SOCS proteins in T helper cell differentiation: implications for allergic disorders?
Asthma, allergic rhinitis and atopic dermatitis are allergic immune disorders characterised by a predominance of T helper 2 (Th2) cells, the resulting elevation of allergen-specific IgE, and mast-cell- and basophil-associated inflammation. The cytokine environment at the site of the initial antigen stimulation determines the direction of Th-cell differentiation into Th1 or Th2 cells. The SOCS (suppressor of cytokine signalling) proteins are implicated in the control of the balance between Th1 and Th2 cells in this process. SOCS3 is predominantly expressed in Th2 cells and inhibits Th1 differentiation; conversely, SOCS5 is expressed predominantly in Th1 cells and inhibits Th2 differentiation. Here, we discuss the role of SOCS proteins in Th-cell differentiation and explore the potential of SOCS proteins as targets for therapeutic strategies in allergic disorders.(Published Online October 19 2004)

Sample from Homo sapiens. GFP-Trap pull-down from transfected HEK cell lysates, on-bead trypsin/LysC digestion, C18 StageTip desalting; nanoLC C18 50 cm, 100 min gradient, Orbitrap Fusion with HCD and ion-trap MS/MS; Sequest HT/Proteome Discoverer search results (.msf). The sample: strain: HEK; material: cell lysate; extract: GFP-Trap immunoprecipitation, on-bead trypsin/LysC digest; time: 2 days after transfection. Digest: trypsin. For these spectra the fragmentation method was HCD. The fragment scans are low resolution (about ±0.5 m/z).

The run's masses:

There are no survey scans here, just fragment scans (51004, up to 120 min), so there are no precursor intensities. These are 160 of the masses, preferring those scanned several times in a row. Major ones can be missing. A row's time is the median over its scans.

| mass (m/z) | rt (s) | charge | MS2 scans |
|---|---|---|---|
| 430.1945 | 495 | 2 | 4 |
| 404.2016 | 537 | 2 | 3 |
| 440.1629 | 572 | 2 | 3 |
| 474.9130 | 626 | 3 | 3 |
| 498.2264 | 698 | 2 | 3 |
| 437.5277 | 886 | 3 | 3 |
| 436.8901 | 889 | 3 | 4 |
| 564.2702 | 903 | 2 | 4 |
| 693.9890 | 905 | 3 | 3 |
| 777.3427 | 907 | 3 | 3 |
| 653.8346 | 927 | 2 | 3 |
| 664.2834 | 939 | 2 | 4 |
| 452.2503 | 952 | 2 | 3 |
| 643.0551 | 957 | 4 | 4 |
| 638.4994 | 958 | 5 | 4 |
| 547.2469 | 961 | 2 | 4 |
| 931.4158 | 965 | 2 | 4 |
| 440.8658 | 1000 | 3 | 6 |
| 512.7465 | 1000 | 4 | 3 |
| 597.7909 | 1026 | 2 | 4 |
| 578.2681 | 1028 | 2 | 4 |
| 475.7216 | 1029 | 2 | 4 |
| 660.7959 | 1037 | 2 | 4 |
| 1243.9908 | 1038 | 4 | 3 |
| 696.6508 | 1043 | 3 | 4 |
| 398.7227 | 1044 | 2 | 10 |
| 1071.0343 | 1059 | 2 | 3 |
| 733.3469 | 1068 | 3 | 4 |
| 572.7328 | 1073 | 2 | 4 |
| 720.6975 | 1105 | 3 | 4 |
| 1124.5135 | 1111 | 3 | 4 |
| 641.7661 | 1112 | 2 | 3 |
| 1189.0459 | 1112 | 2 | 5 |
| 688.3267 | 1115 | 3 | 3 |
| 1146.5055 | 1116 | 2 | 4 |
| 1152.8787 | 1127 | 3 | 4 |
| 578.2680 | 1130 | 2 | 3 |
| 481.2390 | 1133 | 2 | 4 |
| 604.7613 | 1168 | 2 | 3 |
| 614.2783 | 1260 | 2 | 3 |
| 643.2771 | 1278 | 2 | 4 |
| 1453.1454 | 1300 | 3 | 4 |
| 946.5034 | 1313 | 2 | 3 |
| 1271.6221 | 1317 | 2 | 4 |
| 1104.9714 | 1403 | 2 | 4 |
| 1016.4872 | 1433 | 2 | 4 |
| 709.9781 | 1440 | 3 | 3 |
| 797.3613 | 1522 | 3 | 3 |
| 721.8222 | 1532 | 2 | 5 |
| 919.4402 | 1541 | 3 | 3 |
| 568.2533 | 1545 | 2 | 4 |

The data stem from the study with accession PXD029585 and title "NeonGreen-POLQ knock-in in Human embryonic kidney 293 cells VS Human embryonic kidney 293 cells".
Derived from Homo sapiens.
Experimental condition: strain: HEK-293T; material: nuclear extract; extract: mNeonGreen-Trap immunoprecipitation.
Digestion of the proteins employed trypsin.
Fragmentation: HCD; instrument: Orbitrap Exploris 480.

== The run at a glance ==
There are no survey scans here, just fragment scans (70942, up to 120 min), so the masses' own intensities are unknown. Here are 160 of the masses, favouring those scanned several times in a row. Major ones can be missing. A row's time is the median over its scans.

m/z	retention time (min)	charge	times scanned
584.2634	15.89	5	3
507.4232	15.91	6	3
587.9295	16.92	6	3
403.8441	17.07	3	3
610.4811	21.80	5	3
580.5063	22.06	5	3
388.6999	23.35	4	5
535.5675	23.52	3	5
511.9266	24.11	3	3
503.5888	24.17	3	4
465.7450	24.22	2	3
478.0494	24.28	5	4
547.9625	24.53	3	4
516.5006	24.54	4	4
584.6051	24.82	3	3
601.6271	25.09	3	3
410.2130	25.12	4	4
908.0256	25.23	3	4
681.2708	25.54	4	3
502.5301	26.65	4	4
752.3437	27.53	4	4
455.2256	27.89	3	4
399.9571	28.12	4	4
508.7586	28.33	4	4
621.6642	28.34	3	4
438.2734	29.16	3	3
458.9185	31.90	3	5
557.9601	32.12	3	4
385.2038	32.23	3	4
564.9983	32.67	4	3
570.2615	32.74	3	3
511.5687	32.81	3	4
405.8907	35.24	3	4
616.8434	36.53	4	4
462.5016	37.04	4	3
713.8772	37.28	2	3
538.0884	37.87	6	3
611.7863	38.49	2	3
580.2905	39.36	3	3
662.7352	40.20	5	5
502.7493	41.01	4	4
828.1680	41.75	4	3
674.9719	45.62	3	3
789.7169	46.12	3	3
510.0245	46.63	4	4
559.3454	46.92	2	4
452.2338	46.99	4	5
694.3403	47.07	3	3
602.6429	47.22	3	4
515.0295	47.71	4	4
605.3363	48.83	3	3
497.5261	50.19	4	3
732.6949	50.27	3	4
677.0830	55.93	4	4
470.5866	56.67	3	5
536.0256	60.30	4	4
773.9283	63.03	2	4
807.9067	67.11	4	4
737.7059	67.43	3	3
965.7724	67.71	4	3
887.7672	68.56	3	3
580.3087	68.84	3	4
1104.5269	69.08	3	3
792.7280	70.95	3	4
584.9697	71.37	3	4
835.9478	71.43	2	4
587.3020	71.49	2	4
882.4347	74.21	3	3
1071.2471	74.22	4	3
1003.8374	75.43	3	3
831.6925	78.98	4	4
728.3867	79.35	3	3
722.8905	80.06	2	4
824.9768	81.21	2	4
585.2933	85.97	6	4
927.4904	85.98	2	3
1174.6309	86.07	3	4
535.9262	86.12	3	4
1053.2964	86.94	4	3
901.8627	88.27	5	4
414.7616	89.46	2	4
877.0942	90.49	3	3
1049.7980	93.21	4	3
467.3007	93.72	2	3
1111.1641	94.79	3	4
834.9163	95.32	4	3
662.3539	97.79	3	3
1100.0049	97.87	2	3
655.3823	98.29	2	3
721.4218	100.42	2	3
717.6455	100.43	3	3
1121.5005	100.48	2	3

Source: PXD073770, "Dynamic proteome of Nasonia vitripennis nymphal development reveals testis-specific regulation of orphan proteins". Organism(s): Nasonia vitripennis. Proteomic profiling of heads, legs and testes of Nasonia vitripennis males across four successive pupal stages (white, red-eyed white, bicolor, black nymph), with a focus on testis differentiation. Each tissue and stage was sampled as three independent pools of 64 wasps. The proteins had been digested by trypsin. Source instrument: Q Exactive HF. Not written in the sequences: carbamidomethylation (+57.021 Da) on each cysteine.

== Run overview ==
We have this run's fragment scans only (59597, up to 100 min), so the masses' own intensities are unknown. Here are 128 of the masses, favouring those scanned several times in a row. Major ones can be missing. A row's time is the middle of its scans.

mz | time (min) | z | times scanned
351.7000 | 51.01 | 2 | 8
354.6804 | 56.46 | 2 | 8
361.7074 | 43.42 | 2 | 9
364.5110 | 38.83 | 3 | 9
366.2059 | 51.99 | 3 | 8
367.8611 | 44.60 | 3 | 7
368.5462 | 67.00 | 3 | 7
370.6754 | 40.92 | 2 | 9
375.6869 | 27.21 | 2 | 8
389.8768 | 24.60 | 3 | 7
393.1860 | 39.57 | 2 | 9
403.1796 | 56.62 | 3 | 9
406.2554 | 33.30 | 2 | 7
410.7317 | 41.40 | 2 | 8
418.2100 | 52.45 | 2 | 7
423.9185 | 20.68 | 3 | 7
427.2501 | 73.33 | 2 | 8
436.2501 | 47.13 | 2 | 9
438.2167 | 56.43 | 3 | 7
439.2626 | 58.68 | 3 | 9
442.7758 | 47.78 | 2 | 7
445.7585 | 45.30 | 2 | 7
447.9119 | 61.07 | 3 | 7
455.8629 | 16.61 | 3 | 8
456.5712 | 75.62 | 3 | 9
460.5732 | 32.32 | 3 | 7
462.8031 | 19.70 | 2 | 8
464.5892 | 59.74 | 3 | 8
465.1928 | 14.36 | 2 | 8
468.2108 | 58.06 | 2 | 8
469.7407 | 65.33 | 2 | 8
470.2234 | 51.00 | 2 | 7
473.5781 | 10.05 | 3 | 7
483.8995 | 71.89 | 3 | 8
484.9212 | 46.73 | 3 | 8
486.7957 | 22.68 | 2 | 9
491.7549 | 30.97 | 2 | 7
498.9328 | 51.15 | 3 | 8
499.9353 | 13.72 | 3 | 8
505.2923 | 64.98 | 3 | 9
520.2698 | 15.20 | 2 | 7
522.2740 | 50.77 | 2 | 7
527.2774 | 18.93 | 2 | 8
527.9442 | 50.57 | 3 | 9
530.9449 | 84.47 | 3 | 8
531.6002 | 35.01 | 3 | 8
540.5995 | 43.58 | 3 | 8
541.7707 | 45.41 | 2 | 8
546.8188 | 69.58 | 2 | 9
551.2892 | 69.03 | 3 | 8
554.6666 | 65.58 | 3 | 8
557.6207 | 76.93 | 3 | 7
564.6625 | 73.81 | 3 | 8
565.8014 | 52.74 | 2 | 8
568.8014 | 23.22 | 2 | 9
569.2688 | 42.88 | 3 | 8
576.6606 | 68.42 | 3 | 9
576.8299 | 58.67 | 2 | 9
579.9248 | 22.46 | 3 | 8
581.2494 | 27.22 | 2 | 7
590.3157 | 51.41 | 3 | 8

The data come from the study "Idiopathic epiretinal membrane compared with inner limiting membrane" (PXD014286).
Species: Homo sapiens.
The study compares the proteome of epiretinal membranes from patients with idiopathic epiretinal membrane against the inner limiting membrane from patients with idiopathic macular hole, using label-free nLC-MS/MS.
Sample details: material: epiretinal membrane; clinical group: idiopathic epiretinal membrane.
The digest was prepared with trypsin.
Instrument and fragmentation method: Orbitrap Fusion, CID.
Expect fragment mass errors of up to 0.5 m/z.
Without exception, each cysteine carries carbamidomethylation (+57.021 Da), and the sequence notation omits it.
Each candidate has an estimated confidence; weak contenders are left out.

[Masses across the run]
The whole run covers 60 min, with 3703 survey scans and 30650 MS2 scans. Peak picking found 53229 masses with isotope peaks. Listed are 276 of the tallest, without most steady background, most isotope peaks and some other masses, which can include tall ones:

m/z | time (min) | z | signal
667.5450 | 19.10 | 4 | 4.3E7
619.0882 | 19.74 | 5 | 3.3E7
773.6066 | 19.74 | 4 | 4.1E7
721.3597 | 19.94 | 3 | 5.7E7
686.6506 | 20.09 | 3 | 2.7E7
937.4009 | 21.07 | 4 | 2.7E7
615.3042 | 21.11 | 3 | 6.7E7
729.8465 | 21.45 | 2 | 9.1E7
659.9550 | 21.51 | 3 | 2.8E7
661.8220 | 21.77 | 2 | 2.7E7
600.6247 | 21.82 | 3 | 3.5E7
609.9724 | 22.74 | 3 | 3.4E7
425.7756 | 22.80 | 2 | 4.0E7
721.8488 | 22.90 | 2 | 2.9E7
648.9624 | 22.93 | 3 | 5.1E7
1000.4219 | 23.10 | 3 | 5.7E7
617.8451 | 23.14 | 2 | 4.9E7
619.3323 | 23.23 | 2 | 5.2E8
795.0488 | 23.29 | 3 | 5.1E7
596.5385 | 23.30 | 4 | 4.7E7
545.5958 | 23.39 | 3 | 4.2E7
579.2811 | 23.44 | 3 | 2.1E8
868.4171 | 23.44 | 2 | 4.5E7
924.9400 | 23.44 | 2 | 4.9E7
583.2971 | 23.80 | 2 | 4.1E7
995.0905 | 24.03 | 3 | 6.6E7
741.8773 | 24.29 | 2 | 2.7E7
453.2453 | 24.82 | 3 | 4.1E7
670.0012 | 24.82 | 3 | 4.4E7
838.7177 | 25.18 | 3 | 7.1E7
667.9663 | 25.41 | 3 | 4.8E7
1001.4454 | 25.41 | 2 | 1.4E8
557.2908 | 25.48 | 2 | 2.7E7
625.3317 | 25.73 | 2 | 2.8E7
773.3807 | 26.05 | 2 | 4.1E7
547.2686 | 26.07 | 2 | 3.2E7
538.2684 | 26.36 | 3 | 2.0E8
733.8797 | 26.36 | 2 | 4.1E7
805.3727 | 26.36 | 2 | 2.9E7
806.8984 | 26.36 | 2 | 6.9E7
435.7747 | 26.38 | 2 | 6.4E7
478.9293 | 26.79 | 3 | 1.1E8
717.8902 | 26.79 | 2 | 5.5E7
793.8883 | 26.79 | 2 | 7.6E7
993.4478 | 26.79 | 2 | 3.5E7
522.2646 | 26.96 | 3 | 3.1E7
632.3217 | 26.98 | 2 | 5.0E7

Key Words: T helper cell; cytokine signal; interleukin 4 (IL-4); interleukin 12 (IL-12); supressor of cytokine signalling (SOCS); allergy.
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